Like / Follow / Kill
On Monday mornings, I send out a story via email: ultra-brief tales of 1,000 words or more, usually in genres including horror, science fiction, and the supernatural. Those stories collectively are called Once Upon A Time. I’ve also published several ebooks and compendium volumes of those stories so far.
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Like / Follow / Kill
The feature seemed to roll out experimentally at first. A few hundred people in the first hour, as best we can tell. Then a few thousand. And then everyone got it.
The little buttons beside each post had been the same for years. There had been design changes, but the functionality was constant. You could like the post. Reply to the post. Follow the post’s author, if you weren’t already. Or mute their posts from now on.
The network was vast and pervasive. Apparently, at its height of popularity — which was that same day — almost seventy-seven percent of our internet-connected species had an account there. So many people. And so the perfect proxy for us as a whole.
Extensive research has been done, and we know that the first user who got the feature was a nineteen-year-old young man whose display name was simply iAmDave, with a string of numbers after it. Dave had posted a brief appreciation of a jazz album he was listening to, and a second user whose handle was a numerically-decorated variant of MasterOfDestruction had called Dave gay. Dave was indeed gay, and didn’t consider his sexual orientation to be a valid insult, but he knew the remark was meant as such.
Dave got the Kill button at 21:35 local time (Melbourne, Australia) on the day of our decimation, attached to MasterOfDestruction’s slur. Dave did not click the button, but he did screenshot it and make another post with the screenshot attached, including the text “I wish!”.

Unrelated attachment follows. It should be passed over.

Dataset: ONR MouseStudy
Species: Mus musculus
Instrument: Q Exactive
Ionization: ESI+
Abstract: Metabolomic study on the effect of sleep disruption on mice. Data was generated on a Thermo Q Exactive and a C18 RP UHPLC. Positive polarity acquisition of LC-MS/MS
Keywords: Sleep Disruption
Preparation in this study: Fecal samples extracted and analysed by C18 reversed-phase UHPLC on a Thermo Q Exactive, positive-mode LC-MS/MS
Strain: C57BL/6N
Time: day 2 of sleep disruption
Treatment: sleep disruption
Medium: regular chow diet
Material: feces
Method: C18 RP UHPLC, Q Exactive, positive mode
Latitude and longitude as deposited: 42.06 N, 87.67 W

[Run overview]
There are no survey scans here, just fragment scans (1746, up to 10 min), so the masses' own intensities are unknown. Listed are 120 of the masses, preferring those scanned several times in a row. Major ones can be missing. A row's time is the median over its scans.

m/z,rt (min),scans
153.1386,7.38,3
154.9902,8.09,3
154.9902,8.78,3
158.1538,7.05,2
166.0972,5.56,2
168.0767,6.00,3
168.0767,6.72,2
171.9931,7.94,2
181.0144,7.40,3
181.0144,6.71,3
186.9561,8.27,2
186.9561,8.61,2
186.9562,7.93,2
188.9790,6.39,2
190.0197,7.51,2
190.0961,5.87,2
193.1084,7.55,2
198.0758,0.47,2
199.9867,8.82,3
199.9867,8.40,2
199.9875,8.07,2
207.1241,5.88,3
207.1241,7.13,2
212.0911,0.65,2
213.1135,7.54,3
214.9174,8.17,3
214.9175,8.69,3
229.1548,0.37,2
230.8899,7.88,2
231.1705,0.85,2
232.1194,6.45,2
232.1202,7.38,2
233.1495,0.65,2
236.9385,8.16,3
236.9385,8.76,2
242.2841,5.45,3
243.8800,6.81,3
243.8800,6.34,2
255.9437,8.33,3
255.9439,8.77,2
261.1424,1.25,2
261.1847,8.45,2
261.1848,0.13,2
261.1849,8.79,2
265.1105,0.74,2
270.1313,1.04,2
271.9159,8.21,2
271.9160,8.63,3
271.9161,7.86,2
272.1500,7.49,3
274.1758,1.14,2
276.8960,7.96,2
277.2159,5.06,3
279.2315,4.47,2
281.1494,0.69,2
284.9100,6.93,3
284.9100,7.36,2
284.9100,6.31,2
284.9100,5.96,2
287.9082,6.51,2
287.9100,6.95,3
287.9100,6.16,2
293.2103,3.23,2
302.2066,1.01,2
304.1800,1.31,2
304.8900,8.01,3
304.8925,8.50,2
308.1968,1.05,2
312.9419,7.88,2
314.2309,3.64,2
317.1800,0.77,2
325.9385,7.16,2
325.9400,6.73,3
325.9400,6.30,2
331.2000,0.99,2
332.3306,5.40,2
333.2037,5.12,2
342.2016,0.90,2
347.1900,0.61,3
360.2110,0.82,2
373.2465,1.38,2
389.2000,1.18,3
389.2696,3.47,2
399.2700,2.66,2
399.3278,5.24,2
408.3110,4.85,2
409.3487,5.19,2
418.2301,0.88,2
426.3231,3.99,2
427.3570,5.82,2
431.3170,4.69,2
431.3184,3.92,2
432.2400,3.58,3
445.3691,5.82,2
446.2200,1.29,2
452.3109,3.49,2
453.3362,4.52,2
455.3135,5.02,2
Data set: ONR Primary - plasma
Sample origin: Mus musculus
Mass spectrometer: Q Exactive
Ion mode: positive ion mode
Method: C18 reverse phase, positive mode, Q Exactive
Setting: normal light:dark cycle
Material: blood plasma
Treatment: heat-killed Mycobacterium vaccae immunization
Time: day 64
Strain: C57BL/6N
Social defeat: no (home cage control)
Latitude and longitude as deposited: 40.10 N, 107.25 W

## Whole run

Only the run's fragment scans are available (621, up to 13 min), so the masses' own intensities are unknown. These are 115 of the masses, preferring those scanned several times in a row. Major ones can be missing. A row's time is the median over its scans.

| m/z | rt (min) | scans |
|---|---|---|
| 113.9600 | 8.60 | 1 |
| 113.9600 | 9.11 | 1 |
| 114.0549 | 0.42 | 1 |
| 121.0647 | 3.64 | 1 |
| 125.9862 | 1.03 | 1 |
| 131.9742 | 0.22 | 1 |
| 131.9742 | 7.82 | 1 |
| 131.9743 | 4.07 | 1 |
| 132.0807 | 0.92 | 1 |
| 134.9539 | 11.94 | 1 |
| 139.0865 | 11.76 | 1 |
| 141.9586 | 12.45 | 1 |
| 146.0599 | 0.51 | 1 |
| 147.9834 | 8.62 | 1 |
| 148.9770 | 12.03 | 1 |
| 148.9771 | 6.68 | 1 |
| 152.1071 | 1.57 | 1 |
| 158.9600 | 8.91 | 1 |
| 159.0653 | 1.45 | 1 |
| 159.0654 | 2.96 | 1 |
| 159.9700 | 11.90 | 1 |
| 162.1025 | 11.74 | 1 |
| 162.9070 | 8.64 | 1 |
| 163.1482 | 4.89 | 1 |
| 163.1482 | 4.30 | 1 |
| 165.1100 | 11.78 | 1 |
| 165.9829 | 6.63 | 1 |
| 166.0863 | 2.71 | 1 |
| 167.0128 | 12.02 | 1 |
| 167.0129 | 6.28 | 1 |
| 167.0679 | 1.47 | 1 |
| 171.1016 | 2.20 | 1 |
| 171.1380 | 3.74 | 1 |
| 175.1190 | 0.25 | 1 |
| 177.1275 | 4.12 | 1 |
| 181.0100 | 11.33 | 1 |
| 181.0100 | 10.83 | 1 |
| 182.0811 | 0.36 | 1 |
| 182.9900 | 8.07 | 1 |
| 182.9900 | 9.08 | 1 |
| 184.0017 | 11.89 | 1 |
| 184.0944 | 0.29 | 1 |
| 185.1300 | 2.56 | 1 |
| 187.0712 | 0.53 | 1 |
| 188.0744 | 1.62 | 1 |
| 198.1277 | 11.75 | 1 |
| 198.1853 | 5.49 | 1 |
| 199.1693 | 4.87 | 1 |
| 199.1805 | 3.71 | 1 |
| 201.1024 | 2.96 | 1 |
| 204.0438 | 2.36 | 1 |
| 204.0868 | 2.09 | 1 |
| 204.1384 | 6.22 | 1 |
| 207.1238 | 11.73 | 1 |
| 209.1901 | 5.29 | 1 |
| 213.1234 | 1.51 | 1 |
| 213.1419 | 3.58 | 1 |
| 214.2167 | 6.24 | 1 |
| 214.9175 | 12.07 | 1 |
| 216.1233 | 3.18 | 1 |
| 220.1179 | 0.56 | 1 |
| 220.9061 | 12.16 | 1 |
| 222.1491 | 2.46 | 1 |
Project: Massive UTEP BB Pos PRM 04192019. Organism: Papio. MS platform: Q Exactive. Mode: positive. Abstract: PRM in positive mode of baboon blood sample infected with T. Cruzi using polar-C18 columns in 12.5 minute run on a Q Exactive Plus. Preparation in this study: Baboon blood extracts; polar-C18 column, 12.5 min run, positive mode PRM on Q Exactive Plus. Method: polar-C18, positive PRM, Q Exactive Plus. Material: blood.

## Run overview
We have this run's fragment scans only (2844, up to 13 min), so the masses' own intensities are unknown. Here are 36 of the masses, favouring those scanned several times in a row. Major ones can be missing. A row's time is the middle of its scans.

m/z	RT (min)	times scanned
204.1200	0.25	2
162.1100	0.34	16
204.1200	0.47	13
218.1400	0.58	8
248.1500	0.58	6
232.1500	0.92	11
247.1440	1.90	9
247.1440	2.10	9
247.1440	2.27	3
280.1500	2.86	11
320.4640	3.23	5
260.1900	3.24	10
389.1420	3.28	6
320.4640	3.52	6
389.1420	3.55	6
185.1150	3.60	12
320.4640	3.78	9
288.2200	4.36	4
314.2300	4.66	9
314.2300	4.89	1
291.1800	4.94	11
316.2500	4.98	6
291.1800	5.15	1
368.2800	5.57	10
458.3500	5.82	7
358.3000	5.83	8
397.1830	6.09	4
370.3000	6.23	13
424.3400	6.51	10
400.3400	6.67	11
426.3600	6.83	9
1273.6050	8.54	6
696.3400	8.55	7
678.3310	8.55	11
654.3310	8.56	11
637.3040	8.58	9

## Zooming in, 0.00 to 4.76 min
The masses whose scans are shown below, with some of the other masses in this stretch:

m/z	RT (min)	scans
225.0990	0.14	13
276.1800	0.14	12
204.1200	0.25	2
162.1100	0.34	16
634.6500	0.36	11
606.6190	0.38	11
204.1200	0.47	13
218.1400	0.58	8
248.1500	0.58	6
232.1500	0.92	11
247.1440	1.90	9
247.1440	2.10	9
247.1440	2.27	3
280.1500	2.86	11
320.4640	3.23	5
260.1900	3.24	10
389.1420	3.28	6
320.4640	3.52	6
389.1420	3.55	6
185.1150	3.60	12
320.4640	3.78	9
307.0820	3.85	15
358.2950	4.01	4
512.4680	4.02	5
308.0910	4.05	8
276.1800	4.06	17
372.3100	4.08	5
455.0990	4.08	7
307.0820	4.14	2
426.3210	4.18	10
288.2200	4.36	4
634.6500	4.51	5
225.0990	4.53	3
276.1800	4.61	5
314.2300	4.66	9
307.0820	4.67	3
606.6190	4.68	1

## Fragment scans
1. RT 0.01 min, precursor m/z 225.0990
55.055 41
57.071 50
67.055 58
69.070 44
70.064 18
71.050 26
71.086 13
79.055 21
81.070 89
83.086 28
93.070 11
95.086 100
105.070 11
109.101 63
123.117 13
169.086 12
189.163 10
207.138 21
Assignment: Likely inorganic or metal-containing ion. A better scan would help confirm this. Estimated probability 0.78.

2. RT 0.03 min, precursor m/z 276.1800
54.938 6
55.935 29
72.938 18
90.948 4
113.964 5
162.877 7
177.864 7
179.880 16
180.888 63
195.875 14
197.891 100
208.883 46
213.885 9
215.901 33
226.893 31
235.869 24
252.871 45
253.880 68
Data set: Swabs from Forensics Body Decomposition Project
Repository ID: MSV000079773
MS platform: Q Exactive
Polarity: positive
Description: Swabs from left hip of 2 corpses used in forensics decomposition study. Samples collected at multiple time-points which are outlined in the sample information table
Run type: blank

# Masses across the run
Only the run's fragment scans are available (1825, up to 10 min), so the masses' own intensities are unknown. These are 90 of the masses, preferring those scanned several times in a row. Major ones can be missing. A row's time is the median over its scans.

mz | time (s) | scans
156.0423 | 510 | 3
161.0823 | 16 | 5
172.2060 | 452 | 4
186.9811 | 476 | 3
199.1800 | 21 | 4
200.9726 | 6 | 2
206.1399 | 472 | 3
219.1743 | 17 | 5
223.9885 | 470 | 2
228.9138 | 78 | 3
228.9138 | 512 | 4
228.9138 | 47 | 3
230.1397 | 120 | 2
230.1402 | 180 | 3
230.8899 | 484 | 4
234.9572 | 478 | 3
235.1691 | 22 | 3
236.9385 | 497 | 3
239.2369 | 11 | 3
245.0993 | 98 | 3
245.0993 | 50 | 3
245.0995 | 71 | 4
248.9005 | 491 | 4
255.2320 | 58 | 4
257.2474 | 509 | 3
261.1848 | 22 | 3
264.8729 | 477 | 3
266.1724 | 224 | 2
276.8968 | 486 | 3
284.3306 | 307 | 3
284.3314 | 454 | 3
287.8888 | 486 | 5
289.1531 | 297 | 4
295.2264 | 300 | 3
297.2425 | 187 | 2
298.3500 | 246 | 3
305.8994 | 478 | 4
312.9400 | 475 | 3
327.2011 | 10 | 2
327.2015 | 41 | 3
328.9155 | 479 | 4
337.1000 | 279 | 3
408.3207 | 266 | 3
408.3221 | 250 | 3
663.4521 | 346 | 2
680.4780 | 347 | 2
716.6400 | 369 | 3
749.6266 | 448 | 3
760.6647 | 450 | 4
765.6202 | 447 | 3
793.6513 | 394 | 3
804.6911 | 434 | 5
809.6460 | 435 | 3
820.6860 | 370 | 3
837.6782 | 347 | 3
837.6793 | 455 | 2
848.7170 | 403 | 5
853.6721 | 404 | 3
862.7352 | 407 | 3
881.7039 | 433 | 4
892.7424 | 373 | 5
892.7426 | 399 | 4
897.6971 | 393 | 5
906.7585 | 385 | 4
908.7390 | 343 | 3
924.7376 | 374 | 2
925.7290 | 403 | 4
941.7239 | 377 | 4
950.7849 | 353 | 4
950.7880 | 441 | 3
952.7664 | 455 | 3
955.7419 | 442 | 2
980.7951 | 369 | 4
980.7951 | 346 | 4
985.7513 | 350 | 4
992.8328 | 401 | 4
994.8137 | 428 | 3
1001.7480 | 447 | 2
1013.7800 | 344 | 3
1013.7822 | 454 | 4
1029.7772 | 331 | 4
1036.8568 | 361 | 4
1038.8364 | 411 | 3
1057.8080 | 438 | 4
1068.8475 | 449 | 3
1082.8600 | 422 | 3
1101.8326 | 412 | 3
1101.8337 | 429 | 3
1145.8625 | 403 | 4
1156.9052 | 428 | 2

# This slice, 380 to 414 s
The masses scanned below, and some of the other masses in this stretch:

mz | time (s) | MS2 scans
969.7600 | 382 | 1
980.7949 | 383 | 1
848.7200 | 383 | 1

MasterOfDestruction got the Kill button a minute later, on Dave’s screenshot post, and this time the button was indeed clicked. Dave died at the same instant.
We estimate that fewer than a thousand people were killed in the first hour. When the feature expanded to thousands of other users, though, our fate was sealed. Our analysis suggests that the feature was spread via the social graph, such that anyone connected with either the murderer or the victim would then gain the button on all posts they viewed after that point. The button would also be displayed on all of those people’s own posts, and so on. The proliferation was rapid.
It took almost thirty minutes of the feature’s second hour for the news stories to begin, fuelled by an unprecedented global surge in calls to the emergency services. It took a further eighteen minutes for the first correct conclusions to be shared online, linking the new feature with the sudden and unexplained deaths. This only encouraged people.
Hours three through twelve brought approximately six hundred million deaths.